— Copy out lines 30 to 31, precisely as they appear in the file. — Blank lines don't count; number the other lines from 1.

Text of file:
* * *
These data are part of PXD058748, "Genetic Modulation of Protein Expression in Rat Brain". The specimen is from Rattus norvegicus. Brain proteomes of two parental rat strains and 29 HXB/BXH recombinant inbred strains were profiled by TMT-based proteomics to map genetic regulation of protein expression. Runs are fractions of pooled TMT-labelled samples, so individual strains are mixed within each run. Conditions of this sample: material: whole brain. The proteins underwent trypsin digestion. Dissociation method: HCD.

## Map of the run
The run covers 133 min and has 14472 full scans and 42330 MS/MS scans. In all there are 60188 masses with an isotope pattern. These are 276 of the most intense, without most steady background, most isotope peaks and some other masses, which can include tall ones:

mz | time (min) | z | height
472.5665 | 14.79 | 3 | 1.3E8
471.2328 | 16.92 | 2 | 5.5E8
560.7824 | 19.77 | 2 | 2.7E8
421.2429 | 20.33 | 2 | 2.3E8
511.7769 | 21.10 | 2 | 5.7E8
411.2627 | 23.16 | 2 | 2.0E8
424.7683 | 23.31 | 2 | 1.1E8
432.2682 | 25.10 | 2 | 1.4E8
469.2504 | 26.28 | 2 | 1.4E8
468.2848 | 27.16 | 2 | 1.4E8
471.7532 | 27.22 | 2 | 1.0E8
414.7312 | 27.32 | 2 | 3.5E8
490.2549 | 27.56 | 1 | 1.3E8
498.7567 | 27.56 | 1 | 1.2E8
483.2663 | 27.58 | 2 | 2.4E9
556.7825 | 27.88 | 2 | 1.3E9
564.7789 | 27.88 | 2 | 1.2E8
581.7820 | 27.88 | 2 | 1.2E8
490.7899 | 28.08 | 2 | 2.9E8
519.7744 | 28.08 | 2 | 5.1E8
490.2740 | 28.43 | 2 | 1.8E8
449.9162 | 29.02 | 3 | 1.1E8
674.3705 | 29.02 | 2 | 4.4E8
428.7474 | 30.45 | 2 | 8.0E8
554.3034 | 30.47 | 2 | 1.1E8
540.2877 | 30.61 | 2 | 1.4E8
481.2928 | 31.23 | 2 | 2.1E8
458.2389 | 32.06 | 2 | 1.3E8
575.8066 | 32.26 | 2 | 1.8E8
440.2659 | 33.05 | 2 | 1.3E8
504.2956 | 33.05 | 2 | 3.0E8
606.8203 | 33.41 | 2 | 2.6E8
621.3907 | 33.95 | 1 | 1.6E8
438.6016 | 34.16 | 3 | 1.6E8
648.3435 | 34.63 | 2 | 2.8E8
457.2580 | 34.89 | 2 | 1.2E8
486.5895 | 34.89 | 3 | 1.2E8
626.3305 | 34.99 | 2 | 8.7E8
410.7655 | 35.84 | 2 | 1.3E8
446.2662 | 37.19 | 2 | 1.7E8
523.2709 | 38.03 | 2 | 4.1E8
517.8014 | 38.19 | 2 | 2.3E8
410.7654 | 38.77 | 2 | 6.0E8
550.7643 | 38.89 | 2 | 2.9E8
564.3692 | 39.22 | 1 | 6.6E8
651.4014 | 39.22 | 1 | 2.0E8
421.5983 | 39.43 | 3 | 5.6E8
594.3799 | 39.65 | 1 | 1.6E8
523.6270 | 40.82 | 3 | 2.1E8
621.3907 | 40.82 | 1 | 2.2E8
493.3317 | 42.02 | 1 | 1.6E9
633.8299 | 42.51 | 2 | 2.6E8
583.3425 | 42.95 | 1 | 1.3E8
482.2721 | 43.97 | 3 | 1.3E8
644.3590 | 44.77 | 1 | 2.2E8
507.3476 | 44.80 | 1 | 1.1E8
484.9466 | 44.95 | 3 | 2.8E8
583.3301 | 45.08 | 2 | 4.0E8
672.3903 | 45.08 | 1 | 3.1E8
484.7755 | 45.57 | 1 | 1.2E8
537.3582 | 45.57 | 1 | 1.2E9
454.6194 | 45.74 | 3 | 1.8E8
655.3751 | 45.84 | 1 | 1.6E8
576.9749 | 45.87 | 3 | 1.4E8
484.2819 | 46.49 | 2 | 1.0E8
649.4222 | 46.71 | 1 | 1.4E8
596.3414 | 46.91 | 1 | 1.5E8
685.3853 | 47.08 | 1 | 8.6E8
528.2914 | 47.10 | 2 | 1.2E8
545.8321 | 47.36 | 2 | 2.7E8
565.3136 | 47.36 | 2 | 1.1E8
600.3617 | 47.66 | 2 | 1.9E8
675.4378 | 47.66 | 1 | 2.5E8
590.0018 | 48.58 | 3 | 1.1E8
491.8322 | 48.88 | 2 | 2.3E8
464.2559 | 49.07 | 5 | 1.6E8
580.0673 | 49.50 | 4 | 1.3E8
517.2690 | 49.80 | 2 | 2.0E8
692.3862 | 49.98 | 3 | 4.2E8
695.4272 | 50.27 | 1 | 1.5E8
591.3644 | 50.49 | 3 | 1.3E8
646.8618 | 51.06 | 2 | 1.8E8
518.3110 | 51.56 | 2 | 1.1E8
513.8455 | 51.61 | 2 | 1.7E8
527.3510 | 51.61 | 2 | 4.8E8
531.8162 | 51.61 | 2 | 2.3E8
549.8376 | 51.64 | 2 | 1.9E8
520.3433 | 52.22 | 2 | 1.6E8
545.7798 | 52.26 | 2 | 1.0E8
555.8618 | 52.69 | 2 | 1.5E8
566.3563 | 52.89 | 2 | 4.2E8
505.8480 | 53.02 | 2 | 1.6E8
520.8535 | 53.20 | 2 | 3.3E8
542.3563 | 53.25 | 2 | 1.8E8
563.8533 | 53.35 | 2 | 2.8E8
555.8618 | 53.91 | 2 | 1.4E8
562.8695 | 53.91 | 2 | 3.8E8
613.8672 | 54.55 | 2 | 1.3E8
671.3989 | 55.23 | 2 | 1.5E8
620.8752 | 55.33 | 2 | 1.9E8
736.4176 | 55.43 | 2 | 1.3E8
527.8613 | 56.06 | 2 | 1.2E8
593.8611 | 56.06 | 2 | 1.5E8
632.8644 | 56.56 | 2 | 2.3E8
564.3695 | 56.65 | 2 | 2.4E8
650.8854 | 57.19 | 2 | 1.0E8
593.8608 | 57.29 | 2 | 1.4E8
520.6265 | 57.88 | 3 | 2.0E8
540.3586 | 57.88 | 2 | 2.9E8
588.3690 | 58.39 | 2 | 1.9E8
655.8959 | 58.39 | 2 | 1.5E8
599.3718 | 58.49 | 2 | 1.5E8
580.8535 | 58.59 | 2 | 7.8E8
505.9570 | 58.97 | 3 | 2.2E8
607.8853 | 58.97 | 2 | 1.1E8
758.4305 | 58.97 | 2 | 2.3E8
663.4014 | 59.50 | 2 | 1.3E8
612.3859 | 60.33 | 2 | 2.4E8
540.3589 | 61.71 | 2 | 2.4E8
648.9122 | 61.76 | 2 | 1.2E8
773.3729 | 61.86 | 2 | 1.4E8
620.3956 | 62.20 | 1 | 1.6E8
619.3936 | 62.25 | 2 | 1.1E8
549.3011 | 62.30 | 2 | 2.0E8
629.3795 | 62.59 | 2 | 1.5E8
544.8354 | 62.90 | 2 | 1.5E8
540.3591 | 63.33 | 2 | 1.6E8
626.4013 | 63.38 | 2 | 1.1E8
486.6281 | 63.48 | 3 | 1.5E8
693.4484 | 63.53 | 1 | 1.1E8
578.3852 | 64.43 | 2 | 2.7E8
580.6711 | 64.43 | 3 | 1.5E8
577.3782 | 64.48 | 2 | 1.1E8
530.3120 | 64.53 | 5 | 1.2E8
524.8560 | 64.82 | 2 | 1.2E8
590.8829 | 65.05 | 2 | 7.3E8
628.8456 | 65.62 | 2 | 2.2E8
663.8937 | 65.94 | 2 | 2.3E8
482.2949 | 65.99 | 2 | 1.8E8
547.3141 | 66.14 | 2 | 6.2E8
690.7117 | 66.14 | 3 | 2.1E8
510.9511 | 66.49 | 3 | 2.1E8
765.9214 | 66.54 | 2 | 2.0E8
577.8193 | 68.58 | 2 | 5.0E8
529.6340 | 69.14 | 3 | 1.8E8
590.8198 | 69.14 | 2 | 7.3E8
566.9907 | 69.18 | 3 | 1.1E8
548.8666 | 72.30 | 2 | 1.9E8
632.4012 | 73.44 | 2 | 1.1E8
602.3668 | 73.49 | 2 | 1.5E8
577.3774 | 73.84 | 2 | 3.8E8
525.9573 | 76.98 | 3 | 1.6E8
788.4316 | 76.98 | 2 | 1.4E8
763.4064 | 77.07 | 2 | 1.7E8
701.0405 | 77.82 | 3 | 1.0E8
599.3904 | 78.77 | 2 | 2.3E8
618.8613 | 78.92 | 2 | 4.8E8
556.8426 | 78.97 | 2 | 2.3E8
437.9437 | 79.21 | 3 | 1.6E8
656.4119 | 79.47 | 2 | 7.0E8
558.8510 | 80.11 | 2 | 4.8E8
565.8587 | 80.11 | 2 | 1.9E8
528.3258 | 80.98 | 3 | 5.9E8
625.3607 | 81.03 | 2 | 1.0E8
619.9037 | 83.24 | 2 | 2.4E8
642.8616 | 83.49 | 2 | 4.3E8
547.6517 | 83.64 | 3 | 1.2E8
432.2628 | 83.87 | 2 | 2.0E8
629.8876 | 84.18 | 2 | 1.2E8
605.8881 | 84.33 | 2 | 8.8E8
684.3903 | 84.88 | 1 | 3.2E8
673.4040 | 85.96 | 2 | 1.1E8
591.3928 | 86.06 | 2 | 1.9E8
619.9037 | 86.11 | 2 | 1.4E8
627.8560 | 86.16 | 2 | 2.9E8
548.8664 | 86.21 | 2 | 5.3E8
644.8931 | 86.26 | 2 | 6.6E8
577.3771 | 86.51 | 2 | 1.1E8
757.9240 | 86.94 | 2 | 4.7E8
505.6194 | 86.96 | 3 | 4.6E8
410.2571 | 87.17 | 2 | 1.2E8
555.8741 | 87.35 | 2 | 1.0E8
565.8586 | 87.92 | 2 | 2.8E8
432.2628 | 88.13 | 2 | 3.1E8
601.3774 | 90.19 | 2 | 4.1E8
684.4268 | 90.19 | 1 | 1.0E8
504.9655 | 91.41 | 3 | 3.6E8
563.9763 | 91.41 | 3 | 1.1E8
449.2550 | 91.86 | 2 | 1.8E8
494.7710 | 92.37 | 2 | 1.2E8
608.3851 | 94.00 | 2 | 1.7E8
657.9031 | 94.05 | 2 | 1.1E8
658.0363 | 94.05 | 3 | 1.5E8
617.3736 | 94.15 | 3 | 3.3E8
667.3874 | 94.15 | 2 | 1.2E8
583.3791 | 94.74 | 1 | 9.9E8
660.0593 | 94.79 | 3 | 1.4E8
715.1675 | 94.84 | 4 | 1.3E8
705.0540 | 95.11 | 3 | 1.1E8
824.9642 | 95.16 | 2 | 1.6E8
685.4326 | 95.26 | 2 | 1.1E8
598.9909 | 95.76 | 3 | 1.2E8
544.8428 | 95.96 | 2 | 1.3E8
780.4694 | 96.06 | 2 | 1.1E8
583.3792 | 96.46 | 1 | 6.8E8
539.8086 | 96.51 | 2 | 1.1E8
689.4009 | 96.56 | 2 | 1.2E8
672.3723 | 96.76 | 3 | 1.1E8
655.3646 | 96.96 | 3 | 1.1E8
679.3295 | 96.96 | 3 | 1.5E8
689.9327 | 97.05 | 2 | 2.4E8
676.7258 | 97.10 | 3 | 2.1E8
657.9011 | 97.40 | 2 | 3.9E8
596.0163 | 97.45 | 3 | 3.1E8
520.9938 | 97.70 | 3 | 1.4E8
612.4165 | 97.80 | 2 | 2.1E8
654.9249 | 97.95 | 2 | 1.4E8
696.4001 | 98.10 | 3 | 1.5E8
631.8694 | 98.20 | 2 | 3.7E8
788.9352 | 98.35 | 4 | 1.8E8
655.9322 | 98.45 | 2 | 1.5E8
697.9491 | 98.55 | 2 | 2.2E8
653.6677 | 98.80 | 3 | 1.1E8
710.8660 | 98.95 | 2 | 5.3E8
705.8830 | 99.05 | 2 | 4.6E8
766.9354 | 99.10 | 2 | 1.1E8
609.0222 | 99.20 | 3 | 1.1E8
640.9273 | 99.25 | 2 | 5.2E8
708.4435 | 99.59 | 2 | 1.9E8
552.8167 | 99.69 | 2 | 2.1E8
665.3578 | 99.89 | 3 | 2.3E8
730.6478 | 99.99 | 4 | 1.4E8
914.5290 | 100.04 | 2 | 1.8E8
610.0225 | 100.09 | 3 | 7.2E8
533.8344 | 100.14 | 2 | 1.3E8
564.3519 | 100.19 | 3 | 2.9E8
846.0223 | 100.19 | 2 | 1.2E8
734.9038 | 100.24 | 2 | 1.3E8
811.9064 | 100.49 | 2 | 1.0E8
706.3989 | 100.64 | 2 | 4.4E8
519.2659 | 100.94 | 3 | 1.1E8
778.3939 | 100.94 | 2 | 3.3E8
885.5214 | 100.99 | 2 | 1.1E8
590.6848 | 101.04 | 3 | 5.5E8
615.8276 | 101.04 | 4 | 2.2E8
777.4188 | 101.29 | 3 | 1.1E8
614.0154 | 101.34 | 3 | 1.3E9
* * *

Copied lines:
540.2877 | 30.61 | 2 | 1.4E8
481.2928 | 31.23 | 2 | 2.1E8